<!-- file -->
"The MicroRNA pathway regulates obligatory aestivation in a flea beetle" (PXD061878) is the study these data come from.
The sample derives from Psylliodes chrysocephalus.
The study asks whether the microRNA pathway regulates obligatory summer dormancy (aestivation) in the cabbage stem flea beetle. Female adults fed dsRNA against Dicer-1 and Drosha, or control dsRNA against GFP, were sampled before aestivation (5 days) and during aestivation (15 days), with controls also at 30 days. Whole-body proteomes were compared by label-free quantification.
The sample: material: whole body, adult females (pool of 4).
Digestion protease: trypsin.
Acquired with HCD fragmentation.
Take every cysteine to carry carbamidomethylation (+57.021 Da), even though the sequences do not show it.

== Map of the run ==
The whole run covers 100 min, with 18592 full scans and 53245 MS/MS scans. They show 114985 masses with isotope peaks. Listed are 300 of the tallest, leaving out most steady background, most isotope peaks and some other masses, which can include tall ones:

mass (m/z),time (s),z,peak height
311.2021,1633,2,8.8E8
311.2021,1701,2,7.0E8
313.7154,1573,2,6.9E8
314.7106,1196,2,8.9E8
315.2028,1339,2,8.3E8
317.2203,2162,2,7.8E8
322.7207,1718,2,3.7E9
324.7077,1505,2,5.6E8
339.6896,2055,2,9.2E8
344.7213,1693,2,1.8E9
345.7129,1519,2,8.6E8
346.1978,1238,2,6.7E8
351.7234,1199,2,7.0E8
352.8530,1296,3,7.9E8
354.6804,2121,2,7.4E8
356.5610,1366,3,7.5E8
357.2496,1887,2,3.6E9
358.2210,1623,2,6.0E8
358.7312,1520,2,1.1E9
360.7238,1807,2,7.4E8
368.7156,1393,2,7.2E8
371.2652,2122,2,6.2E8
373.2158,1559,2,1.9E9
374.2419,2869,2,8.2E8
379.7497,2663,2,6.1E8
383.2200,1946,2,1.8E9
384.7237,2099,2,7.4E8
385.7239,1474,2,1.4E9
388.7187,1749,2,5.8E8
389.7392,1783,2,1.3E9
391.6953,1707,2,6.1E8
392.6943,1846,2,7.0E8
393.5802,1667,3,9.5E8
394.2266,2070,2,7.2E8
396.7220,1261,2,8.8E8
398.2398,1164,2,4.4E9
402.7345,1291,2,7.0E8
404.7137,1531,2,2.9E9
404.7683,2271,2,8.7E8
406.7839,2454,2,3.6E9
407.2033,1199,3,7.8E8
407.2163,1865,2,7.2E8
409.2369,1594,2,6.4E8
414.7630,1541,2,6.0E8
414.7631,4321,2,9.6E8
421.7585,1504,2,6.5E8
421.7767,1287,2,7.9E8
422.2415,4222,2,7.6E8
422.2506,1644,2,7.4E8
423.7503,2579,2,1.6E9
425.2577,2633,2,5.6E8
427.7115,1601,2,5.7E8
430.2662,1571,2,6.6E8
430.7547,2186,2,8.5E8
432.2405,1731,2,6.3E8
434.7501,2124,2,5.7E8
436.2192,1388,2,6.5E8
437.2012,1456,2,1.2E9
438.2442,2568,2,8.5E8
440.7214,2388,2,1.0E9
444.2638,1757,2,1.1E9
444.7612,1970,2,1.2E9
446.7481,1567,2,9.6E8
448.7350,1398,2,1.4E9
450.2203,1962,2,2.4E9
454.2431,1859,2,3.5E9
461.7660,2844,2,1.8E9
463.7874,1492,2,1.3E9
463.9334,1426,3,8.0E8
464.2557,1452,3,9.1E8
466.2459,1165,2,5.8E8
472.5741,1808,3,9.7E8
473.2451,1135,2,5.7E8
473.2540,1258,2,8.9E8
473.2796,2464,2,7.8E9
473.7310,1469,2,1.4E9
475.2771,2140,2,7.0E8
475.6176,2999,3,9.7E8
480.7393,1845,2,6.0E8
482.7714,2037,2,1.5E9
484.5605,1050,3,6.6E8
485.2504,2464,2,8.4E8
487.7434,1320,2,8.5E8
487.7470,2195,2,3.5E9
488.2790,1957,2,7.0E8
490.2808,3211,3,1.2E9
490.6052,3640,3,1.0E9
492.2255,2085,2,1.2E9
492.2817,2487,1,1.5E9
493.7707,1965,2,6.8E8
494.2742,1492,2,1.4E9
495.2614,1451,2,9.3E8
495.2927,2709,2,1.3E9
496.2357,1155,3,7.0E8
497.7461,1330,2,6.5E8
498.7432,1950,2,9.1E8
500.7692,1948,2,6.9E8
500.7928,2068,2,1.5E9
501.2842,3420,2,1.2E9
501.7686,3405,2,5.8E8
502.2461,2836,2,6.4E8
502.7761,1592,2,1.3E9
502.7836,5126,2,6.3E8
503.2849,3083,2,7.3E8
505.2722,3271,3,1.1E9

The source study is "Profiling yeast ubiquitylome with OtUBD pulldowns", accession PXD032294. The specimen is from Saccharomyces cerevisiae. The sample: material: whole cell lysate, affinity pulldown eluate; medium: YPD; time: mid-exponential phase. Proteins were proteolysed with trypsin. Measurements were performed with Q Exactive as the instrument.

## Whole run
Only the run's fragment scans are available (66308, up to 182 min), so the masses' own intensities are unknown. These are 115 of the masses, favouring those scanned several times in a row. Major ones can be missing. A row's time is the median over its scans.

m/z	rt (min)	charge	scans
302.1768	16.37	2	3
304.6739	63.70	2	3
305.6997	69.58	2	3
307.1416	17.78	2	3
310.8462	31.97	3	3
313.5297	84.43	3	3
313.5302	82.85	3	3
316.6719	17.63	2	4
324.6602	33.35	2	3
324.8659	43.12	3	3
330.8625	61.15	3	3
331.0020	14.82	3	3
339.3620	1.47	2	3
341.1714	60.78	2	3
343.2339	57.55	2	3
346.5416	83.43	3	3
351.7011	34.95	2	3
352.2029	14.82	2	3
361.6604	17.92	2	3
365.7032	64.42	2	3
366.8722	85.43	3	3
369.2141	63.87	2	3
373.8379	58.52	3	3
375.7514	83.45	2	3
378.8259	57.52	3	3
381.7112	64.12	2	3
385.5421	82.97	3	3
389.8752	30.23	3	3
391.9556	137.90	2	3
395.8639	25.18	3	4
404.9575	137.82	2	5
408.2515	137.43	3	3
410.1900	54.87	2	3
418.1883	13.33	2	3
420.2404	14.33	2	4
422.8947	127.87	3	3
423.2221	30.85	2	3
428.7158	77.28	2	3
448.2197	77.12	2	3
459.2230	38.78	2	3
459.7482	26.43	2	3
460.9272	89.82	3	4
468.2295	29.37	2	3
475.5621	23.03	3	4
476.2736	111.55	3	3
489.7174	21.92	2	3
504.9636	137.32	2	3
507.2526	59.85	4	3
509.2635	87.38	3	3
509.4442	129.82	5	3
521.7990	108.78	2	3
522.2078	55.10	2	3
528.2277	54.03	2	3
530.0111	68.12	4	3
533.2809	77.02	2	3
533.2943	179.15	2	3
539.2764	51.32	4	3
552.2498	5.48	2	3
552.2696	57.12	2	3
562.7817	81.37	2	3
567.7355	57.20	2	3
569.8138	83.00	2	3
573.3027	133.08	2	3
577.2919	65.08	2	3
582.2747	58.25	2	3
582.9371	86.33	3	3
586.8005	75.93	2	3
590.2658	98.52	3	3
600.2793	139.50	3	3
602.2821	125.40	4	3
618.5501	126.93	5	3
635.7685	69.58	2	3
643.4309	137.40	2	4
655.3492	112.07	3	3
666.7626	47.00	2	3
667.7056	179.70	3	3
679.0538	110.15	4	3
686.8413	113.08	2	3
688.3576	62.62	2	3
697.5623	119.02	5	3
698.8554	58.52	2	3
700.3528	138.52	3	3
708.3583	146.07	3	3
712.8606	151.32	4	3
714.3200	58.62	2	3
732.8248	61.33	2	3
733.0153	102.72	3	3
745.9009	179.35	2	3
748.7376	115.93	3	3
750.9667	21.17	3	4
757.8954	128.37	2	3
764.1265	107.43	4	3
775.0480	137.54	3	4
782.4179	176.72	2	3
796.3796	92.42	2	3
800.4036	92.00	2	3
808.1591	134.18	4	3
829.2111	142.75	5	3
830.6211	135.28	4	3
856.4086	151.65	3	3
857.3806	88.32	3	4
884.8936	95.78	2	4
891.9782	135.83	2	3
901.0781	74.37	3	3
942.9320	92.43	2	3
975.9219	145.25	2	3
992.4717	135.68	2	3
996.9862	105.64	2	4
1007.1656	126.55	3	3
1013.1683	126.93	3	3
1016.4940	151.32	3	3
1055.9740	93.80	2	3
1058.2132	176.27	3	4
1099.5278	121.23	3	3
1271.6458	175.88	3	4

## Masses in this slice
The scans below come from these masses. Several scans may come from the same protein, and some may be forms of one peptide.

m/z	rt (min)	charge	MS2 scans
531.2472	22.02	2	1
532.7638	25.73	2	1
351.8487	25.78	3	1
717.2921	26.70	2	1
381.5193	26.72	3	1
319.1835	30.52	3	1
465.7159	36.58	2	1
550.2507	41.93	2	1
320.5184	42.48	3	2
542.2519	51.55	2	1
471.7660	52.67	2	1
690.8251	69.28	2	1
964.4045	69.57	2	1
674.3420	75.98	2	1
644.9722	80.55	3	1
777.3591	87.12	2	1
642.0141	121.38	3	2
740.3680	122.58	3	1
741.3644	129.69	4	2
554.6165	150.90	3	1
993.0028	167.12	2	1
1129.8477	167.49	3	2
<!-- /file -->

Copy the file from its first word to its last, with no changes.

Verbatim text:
"The MicroRNA pathway regulates obligatory aestivation in a flea beetle" (PXD061878) is the study these data come from.
The sample derives from Psylliodes chrysocephalus.
The study asks whether the microRNA pathway regulates obligatory summer dormancy (aestivation) in the cabbage stem flea beetle. Female adults fed dsRNA against Dicer-1 and Drosha, or control dsRNA against GFP, were sampled before aestivation (5 days) and during aestivation (15 days), with controls also at 30 days. Whole-body proteomes were compared by label-free quantification.
The sample: material: whole body, adult females (pool of 4).
Digestion protease: trypsin.
Acquired with HCD fragmentation.
Take every cysteine to carry carbamidomethylation (+57.021 Da), even though the sequences do not show it.

== Map of the run ==
The whole run covers 100 min, with 18592 full scans and 53245 MS/MS scans. They show 114985 masses with isotope peaks. Listed are 300 of the tallest, leaving out most steady background, most isotope peaks and some other masses, which can include tall ones:

mass (m/z),time (s),z,peak height
311.2021,1633,2,8.8E8
311.2021,1701,2,7.0E8
313.7154,1573,2,6.9E8
314.7106,1196,2,8.9E8
315.2028,1339,2,8.3E8
317.2203,2162,2,7.8E8
322.7207,1718,2,3.7E9
324.7077,1505,2,5.6E8
339.6896,2055,2,9.2E8
344.7213,1693,2,1.8E9
345.7129,1519,2,8.6E8
346.1978,1238,2,6.7E8
351.7234,1199,2,7.0E8
352.8530,1296,3,7.9E8
354.6804,2121,2,7.4E8
356.5610,1366,3,7.5E8
357.2496,1887,2,3.6E9
358.2210,1623,2,6.0E8
358.7312,1520,2,1.1E9
360.7238,1807,2,7.4E8
368.7156,1393,2,7.2E8
371.2652,2122,2,6.2E8
373.2158,1559,2,1.9E9
374.2419,2869,2,8.2E8
379.7497,2663,2,6.1E8
383.2200,1946,2,1.8E9
384.7237,2099,2,7.4E8
385.7239,1474,2,1.4E9
388.7187,1749,2,5.8E8
389.7392,1783,2,1.3E9
391.6953,1707,2,6.1E8
392.6943,1846,2,7.0E8
393.5802,1667,3,9.5E8
394.2266,2070,2,7.2E8
396.7220,1261,2,8.8E8
398.2398,1164,2,4.4E9
402.7345,1291,2,7.0E8
404.7137,1531,2,2.9E9
404.7683,2271,2,8.7E8
406.7839,2454,2,3.6E9
407.2033,1199,3,7.8E8
407.2163,1865,2,7.2E8
409.2369,1594,2,6.4E8
414.7630,1541,2,6.0E8
414.7631,4321,2,9.6E8
421.7585,1504,2,6.5E8
421.7767,1287,2,7.9E8
422.2415,4222,2,7.6E8
422.2506,1644,2,7.4E8
423.7503,2579,2,1.6E9
425.2577,2633,2,5.6E8
427.7115,1601,2,5.7E8
430.2662,1571,2,6.6E8
430.7547,2186,2,8.5E8
432.2405,1731,2,6.3E8
434.7501,2124,2,5.7E8
436.2192,1388,2,6.5E8
437.2012,1456,2,1.2E9
438.2442,2568,2,8.5E8
440.7214,2388,2,1.0E9
444.2638,1757,2,1.1E9
444.7612,1970,2,1.2E9
446.7481,1567,2,9.6E8
448.7350,1398,2,1.4E9
450.2203,1962,2,2.4E9
454.2431,1859,2,3.5E9
461.7660,2844,2,1.8E9
463.7874,1492,2,1.3E9
463.9334,1426,3,8.0E8
464.2557,1452,3,9.1E8
466.2459,1165,2,5.8E8
472.5741,1808,3,9.7E8
473.2451,1135,2,5.7E8
473.2540,1258,2,8.9E8
473.2796,2464,2,7.8E9
473.7310,1469,2,1.4E9
475.2771,2140,2,7.0E8
475.6176,2999,3,9.7E8
480.7393,1845,2,6.0E8
482.7714,2037,2,1.5E9
484.5605,1050,3,6.6E8
485.2504,2464,2,8.4E8
487.7434,1320,2,8.5E8
487.7470,2195,2,3.5E9
488.2790,1957,2,7.0E8
490.2808,3211,3,1.2E9
490.6052,3640,3,1.0E9
492.2255,2085,2,1.2E9
492.2817,2487,1,1.5E9
493.7707,1965,2,6.8E8
494.2742,1492,2,1.4E9
495.2614,1451,2,9.3E8
495.2927,2709,2,1.3E9
496.2357,1155,3,7.0E8
497.7461,1330,2,6.5E8
498.7432,1950,2,9.1E8
500.7692,1948,2,6.9E8
500.7928,2068,2,1.5E9
501.2842,3420,2,1.2E9
501.7686,3405,2,5.8E8
502.2461,2836,2,6.4E8
502.7761,1592,2,1.3E9
502.7836,5126,2,6.3E8
503.2849,3083,2,7.3E8
505.2722,3271,3,1.1E9

The source study is "Profiling yeast ubiquitylome with OtUBD pulldowns", accession PXD032294. The specimen is from Saccharomyces cerevisiae. The sample: material: whole cell lysate, affinity pulldown eluate; medium: YPD; time: mid-exponential phase. Proteins were proteolysed with trypsin. Measurements were performed with Q Exactive as the instrument.

## Whole run
Only the run's fragment scans are available (66308, up to 182 min), so the masses' own intensities are unknown. These are 115 of the masses, favouring those scanned several times in a row. Major ones can be missing. A row's time is the median over its scans.

m/z	rt (min)	charge	scans
302.1768	16.37	2	3
304.6739	63.70	2	3
305.6997	69.58	2	3
307.1416	17.78	2	3
310.8462	31.97	3	3
313.5297	84.43	3	3
313.5302	82.85	3	3
316.6719	17.63	2	4
324.6602	33.35	2	3
324.8659	43.12	3	3
330.8625	61.15	3	3
331.0020	14.82	3	3
339.3620	1.47	2	3
341.1714	60.78	2	3
343.2339	57.55	2	3
346.5416	83.43	3	3
351.7011	34.95	2	3
352.2029	14.82	2	3
361.6604	17.92	2	3
365.7032	64.42	2	3
366.8722	85.43	3	3
369.2141	63.87	2	3
373.8379	58.52	3	3
375.7514	83.45	2	3
378.8259	57.52	3	3
381.7112	64.12	2	3
385.5421	82.97	3	3
389.8752	30.23	3	3
391.9556	137.90	2	3
395.8639	25.18	3	4
404.9575	137.82	2	5
408.2515	137.43	3	3
410.1900	54.87	2	3
418.1883	13.33	2	3
420.2404	14.33	2	4
422.8947	127.87	3	3
423.2221	30.85	2	3
428.7158	77.28	2	3
448.2197	77.12	2	3
459.2230	38.78	2	3
459.7482	26.43	2	3
460.9272	89.82	3	4
468.2295	29.37	2	3
475.5621	23.03	3	4
476.2736	111.55	3	3
489.7174	21.92	2	3
504.9636	137.32	2	3
507.2526	59.85	4	3
509.2635	87.38	3	3
509.4442	129.82	5	3
521.7990	108.78	2	3
522.2078	55.10	2	3
528.2277	54.03	2	3
530.0111	68.12	4	3
533.2809	77.02	2	3
533.2943	179.15	2	3
539.2764	51.32	4	3
552.2498	5.48	2	3
552.2696	57.12	2	3
562.7817	81.37	2	3
567.7355	57.20	2	3
569.8138	83.00	2	3
573.3027	133.08	2	3
577.2919	65.08	2	3
582.2747	58.25	2	3
582.9371	86.33	3	3
586.8005	75.93	2	3
590.2658	98.52	3	3
600.2793	139.50	3	3
602.2821	125.40	4	3
618.5501	126.93	5	3
635.7685	69.58	2	3
643.4309	137.40	2	4
655.3492	112.07	3	3
666.7626	47.00	2	3
667.7056	179.70	3	3
679.0538	110.15	4	3
686.8413	113.08	2	3
688.3576	62.62	2	3
697.5623	119.02	5	3
698.8554	58.52	2	3
700.3528	138.52	3	3
708.3583	146.07	3	3
712.8606	151.32	4	3
714.3200	58.62	2	3
732.8248	61.33	2	3
733.0153	102.72	3	3
745.9009	179.35	2	3
748.7376	115.93	3	3
750.9667	21.17	3	4
757.8954	128.37	2	3
764.1265	107.43	4	3
775.0480	137.54	3	4
782.4179	176.72	2	3
796.3796	92.42	2	3
800.4036	92.00	2	3
808.1591	134.18	4	3
829.2111	142.75	5	3
830.6211	135.28	4	3
856.4086	151.65	3	3
857.3806	88.32	3	4
884.8936	95.78	2	4
891.9782	135.83	2	3
901.0781	74.37	3	3
942.9320	92.43	2	3
975.9219	145.25	2	3
992.4717	135.68	2	3
996.9862	105.64	2	4
1007.1656	126.55	3	3
1013.1683	126.93	3	3
1016.4940	151.32	3	3
1055.9740	93.80	2	3
1058.2132	176.27	3	4
1099.5278	121.23	3	3
1271.6458	175.88	3	4

## Masses in this slice
The scans below come from these masses. Several scans may come from the same protein, and some may be forms of one peptide.

m/z	rt (min)	charge	MS2 scans
531.2472	22.02	2	1
532.7638	25.73	2	1
351.8487	25.78	3	1
717.2921	26.70	2	1
381.5193	26.72	3	1
319.1835	30.52	3	1
465.7159	36.58	2	1
550.2507	41.93	2	1
320.5184	42.48	3	2
542.2519	51.55	2	1
471.7660	52.67	2	1
690.8251	69.28	2	1
964.4045	69.57	2	1
674.3420	75.98	2	1
644.9722	80.55	3	1
777.3591	87.12	2	1
642.0141	121.38	3	2
740.3680	122.58	3	1
741.3644	129.69	4	2
554.6165	150.90	3	1
993.0028	167.12	2	1
1129.8477	167.49	3	2